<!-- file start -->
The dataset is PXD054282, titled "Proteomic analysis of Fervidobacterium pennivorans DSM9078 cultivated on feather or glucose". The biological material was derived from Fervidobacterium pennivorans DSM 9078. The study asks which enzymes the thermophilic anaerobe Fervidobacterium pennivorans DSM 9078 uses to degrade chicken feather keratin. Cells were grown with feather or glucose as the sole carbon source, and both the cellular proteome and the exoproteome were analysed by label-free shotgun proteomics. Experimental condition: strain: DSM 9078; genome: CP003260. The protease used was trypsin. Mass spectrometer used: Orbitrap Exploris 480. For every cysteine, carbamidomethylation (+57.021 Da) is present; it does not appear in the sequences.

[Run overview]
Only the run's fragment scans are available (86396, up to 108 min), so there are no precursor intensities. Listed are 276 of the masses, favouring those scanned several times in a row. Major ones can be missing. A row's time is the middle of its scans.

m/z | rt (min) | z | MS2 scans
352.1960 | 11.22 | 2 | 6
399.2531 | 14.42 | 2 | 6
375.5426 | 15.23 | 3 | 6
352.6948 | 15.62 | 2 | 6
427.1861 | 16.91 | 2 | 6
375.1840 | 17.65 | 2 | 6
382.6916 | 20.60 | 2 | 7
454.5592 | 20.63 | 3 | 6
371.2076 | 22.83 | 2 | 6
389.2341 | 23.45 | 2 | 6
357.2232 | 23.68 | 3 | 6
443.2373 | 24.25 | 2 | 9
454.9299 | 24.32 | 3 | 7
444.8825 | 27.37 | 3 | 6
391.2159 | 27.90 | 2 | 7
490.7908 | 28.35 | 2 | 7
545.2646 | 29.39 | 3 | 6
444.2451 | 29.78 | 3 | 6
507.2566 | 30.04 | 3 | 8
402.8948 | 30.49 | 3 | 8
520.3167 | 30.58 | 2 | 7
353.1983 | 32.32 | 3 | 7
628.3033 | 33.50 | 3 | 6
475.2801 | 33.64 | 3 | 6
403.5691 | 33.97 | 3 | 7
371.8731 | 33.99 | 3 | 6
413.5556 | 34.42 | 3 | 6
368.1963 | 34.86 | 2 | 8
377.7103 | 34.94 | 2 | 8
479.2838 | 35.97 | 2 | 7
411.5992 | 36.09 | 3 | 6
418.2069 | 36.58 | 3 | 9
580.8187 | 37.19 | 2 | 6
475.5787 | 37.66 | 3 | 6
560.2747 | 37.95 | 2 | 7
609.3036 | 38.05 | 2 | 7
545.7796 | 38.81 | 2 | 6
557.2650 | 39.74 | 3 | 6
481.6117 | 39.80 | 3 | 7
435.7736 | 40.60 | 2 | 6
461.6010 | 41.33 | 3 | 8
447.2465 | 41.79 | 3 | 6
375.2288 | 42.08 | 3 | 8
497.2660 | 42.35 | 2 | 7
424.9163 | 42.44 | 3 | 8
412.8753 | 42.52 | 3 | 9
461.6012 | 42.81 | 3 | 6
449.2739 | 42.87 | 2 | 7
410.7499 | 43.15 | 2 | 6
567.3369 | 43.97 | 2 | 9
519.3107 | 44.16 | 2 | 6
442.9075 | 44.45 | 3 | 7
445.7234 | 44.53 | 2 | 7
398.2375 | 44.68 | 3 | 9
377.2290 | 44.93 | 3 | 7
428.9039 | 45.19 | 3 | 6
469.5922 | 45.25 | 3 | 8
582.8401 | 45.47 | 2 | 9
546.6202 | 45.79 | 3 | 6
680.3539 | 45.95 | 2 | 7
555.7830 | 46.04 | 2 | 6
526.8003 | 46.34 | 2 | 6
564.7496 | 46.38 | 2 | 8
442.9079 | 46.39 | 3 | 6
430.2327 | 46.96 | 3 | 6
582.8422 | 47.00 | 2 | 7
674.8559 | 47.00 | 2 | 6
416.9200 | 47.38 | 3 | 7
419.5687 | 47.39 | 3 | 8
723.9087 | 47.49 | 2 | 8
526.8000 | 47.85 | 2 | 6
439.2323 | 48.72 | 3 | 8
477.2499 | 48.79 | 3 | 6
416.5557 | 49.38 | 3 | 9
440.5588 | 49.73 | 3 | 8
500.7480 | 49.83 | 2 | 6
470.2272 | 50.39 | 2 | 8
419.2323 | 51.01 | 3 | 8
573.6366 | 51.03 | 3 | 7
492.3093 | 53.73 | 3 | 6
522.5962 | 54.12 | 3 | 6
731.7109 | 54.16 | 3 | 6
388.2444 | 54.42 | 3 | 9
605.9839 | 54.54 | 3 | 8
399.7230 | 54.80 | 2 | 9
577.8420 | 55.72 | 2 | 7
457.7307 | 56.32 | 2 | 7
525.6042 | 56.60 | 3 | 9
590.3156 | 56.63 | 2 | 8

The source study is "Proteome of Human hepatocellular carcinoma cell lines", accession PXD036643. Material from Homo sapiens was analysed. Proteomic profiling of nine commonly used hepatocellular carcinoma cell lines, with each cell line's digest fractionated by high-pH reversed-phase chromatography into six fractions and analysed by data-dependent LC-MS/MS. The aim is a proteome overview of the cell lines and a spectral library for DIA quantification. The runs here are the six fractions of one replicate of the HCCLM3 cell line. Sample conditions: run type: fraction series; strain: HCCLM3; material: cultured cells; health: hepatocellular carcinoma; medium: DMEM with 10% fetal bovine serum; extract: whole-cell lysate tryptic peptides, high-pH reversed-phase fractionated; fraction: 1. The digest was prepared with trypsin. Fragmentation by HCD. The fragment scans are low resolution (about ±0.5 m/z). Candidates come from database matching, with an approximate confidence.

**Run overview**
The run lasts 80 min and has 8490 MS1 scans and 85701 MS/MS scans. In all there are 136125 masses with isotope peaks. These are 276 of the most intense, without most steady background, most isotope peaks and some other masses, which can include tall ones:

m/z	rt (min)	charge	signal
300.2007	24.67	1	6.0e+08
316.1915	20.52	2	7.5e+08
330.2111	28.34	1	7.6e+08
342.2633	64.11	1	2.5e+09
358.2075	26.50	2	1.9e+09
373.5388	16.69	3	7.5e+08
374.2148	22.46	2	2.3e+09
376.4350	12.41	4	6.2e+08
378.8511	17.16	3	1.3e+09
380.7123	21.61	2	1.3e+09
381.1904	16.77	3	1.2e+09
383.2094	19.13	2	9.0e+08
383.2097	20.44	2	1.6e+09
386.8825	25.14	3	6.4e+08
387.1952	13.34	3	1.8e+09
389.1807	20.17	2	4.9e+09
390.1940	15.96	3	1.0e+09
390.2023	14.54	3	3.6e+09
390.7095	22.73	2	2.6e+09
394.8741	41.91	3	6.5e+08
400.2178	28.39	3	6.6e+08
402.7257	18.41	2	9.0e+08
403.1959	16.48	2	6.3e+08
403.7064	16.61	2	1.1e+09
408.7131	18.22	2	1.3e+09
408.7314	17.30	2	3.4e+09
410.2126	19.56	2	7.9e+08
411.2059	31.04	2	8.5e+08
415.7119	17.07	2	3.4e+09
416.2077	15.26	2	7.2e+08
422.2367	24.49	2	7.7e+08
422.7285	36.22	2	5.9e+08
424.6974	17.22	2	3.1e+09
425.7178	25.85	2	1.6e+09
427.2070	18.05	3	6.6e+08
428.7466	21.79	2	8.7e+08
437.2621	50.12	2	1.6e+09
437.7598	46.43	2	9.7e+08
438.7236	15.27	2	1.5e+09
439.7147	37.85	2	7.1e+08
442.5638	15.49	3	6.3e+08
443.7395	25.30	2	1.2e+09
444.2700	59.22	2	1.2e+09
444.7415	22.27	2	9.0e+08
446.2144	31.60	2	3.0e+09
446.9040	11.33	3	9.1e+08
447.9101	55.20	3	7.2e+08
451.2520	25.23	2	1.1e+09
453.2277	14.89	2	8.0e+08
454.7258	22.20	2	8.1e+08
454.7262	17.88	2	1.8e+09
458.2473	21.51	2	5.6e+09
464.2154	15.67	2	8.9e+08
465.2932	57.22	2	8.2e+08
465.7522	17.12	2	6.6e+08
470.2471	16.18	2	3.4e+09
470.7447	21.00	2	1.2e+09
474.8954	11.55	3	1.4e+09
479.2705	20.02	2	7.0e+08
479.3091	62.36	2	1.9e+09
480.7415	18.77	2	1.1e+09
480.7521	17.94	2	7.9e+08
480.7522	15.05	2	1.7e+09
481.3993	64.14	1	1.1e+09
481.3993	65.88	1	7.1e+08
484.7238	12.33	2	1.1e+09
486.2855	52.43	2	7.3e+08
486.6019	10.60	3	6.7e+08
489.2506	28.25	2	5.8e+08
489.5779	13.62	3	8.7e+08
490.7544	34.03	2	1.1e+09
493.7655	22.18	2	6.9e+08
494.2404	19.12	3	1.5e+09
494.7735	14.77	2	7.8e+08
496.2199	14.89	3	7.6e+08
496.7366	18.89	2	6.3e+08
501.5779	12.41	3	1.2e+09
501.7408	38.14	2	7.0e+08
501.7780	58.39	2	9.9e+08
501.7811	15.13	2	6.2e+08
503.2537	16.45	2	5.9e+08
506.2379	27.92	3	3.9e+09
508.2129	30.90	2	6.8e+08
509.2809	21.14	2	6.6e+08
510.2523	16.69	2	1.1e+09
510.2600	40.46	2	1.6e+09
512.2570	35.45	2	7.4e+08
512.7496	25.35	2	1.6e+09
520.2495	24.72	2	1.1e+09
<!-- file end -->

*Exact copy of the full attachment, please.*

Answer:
The dataset is PXD054282, titled "Proteomic analysis of Fervidobacterium pennivorans DSM9078 cultivated on feather or glucose". The biological material was derived from Fervidobacterium pennivorans DSM 9078. The study asks which enzymes the thermophilic anaerobe Fervidobacterium pennivorans DSM 9078 uses to degrade chicken feather keratin. Cells were grown with feather or glucose as the sole carbon source, and both the cellular proteome and the exoproteome were analysed by label-free shotgun proteomics. Experimental condition: strain: DSM 9078; genome: CP003260. The protease used was trypsin. Mass spectrometer used: Orbitrap Exploris 480. For every cysteine, carbamidomethylation (+57.021 Da) is present; it does not appear in the sequences.

[Run overview]
Only the run's fragment scans are available (86396, up to 108 min), so there are no precursor intensities. Listed are 276 of the masses, favouring those scanned several times in a row. Major ones can be missing. A row's time is the middle of its scans.

m/z | rt (min) | z | MS2 scans
352.1960 | 11.22 | 2 | 6
399.2531 | 14.42 | 2 | 6
375.5426 | 15.23 | 3 | 6
352.6948 | 15.62 | 2 | 6
427.1861 | 16.91 | 2 | 6
375.1840 | 17.65 | 2 | 6
382.6916 | 20.60 | 2 | 7
454.5592 | 20.63 | 3 | 6
371.2076 | 22.83 | 2 | 6
389.2341 | 23.45 | 2 | 6
357.2232 | 23.68 | 3 | 6
443.2373 | 24.25 | 2 | 9
454.9299 | 24.32 | 3 | 7
444.8825 | 27.37 | 3 | 6
391.2159 | 27.90 | 2 | 7
490.7908 | 28.35 | 2 | 7
545.2646 | 29.39 | 3 | 6
444.2451 | 29.78 | 3 | 6
507.2566 | 30.04 | 3 | 8
402.8948 | 30.49 | 3 | 8
520.3167 | 30.58 | 2 | 7
353.1983 | 32.32 | 3 | 7
628.3033 | 33.50 | 3 | 6
475.2801 | 33.64 | 3 | 6
403.5691 | 33.97 | 3 | 7
371.8731 | 33.99 | 3 | 6
413.5556 | 34.42 | 3 | 6
368.1963 | 34.86 | 2 | 8
377.7103 | 34.94 | 2 | 8
479.2838 | 35.97 | 2 | 7
411.5992 | 36.09 | 3 | 6
418.2069 | 36.58 | 3 | 9
580.8187 | 37.19 | 2 | 6
475.5787 | 37.66 | 3 | 6
560.2747 | 37.95 | 2 | 7
609.3036 | 38.05 | 2 | 7
545.7796 | 38.81 | 2 | 6
557.2650 | 39.74 | 3 | 6
481.6117 | 39.80 | 3 | 7
435.7736 | 40.60 | 2 | 6
461.6010 | 41.33 | 3 | 8
447.2465 | 41.79 | 3 | 6
375.2288 | 42.08 | 3 | 8
497.2660 | 42.35 | 2 | 7
424.9163 | 42.44 | 3 | 8
412.8753 | 42.52 | 3 | 9
461.6012 | 42.81 | 3 | 6
449.2739 | 42.87 | 2 | 7
410.7499 | 43.15 | 2 | 6
567.3369 | 43.97 | 2 | 9
519.3107 | 44.16 | 2 | 6
442.9075 | 44.45 | 3 | 7
445.7234 | 44.53 | 2 | 7
398.2375 | 44.68 | 3 | 9
377.2290 | 44.93 | 3 | 7
428.9039 | 45.19 | 3 | 6
469.5922 | 45.25 | 3 | 8
582.8401 | 45.47 | 2 | 9
546.6202 | 45.79 | 3 | 6
680.3539 | 45.95 | 2 | 7
555.7830 | 46.04 | 2 | 6
526.8003 | 46.34 | 2 | 6
564.7496 | 46.38 | 2 | 8
442.9079 | 46.39 | 3 | 6
430.2327 | 46.96 | 3 | 6
582.8422 | 47.00 | 2 | 7
674.8559 | 47.00 | 2 | 6
416.9200 | 47.38 | 3 | 7
419.5687 | 47.39 | 3 | 8
723.9087 | 47.49 | 2 | 8
526.8000 | 47.85 | 2 | 6
439.2323 | 48.72 | 3 | 8
477.2499 | 48.79 | 3 | 6
416.5557 | 49.38 | 3 | 9
440.5588 | 49.73 | 3 | 8
500.7480 | 49.83 | 2 | 6
470.2272 | 50.39 | 2 | 8
419.2323 | 51.01 | 3 | 8
573.6366 | 51.03 | 3 | 7
492.3093 | 53.73 | 3 | 6
522.5962 | 54.12 | 3 | 6
731.7109 | 54.16 | 3 | 6
388.2444 | 54.42 | 3 | 9
605.9839 | 54.54 | 3 | 8
399.7230 | 54.80 | 2 | 9
577.8420 | 55.72 | 2 | 7
457.7307 | 56.32 | 2 | 7
525.6042 | 56.60 | 3 | 9
590.3156 | 56.63 | 2 | 8

The source study is "Proteome of Human hepatocellular carcinoma cell lines", accession PXD036643. Material from Homo sapiens was analysed. Proteomic profiling of nine commonly used hepatocellular carcinoma cell lines, with each cell line's digest fractionated by high-pH reversed-phase chromatography into six fractions and analysed by data-dependent LC-MS/MS. The aim is a proteome overview of the cell lines and a spectral library for DIA quantification. The runs here are the six fractions of one replicate of the HCCLM3 cell line. Sample conditions: run type: fraction series; strain: HCCLM3; material: cultured cells; health: hepatocellular carcinoma; medium: DMEM with 10% fetal bovine serum; extract: whole-cell lysate tryptic peptides, high-pH reversed-phase fractionated; fraction: 1. The digest was prepared with trypsin. Fragmentation by HCD. The fragment scans are low resolution (about ±0.5 m/z). Candidates come from database matching, with an approximate confidence.

**Run overview**
The run lasts 80 min and has 8490 MS1 scans and 85701 MS/MS scans. In all there are 136125 masses with isotope peaks. These are 276 of the most intense, without most steady background, most isotope peaks and some other masses, which can include tall ones:

m/z	rt (min)	charge	signal
300.2007	24.67	1	6.0e+08
316.1915	20.52	2	7.5e+08
330.2111	28.34	1	7.6e+08
342.2633	64.11	1	2.5e+09
358.2075	26.50	2	1.9e+09
373.5388	16.69	3	7.5e+08
374.2148	22.46	2	2.3e+09
376.4350	12.41	4	6.2e+08
378.8511	17.16	3	1.3e+09
380.7123	21.61	2	1.3e+09
381.1904	16.77	3	1.2e+09
383.2094	19.13	2	9.0e+08
383.2097	20.44	2	1.6e+09
386.8825	25.14	3	6.4e+08
387.1952	13.34	3	1.8e+09
389.1807	20.17	2	4.9e+09
390.1940	15.96	3	1.0e+09
390.2023	14.54	3	3.6e+09
390.7095	22.73	2	2.6e+09
394.8741	41.91	3	6.5e+08
400.2178	28.39	3	6.6e+08
402.7257	18.41	2	9.0e+08
403.1959	16.48	2	6.3e+08
403.7064	16.61	2	1.1e+09
408.7131	18.22	2	1.3e+09
408.7314	17.30	2	3.4e+09
410.2126	19.56	2	7.9e+08
411.2059	31.04	2	8.5e+08
415.7119	17.07	2	3.4e+09
416.2077	15.26	2	7.2e+08
422.2367	24.49	2	7.7e+08
422.7285	36.22	2	5.9e+08
424.6974	17.22	2	3.1e+09
425.7178	25.85	2	1.6e+09
427.2070	18.05	3	6.6e+08
428.7466	21.79	2	8.7e+08
437.2621	50.12	2	1.6e+09
437.7598	46.43	2	9.7e+08
438.7236	15.27	2	1.5e+09
439.7147	37.85	2	7.1e+08
442.5638	15.49	3	6.3e+08
443.7395	25.30	2	1.2e+09
444.2700	59.22	2	1.2e+09
444.7415	22.27	2	9.0e+08
446.2144	31.60	2	3.0e+09
446.9040	11.33	3	9.1e+08
447.9101	55.20	3	7.2e+08
451.2520	25.23	2	1.1e+09
453.2277	14.89	2	8.0e+08
454.7258	22.20	2	8.1e+08
454.7262	17.88	2	1.8e+09
458.2473	21.51	2	5.6e+09
464.2154	15.67	2	8.9e+08
465.2932	57.22	2	8.2e+08
465.7522	17.12	2	6.6e+08
470.2471	16.18	2	3.4e+09
470.7447	21.00	2	1.2e+09
474.8954	11.55	3	1.4e+09
479.2705	20.02	2	7.0e+08
479.3091	62.36	2	1.9e+09
480.7415	18.77	2	1.1e+09
480.7521	17.94	2	7.9e+08
480.7522	15.05	2	1.7e+09
481.3993	64.14	1	1.1e+09
481.3993	65.88	1	7.1e+08
484.7238	12.33	2	1.1e+09
486.2855	52.43	2	7.3e+08
486.6019	10.60	3	6.7e+08
489.2506	28.25	2	5.8e+08
489.5779	13.62	3	8.7e+08
490.7544	34.03	2	1.1e+09
493.7655	22.18	2	6.9e+08
494.2404	19.12	3	1.5e+09
494.7735	14.77	2	7.8e+08
496.2199	14.89	3	7.6e+08
496.7366	18.89	2	6.3e+08
501.5779	12.41	3	1.2e+09
501.7408	38.14	2	7.0e+08
501.7780	58.39	2	9.9e+08
501.7811	15.13	2	6.2e+08
503.2537	16.45	2	5.9e+08
506.2379	27.92	3	3.9e+09
508.2129	30.90	2	6.8e+08
509.2809	21.14	2	6.6e+08
510.2523	16.69	2	1.1e+09
510.2600	40.46	2	1.6e+09
512.2570	35.45	2	7.4e+08
512.7496	25.35	2	1.6e+09
520.2495	24.72	2	1.1e+09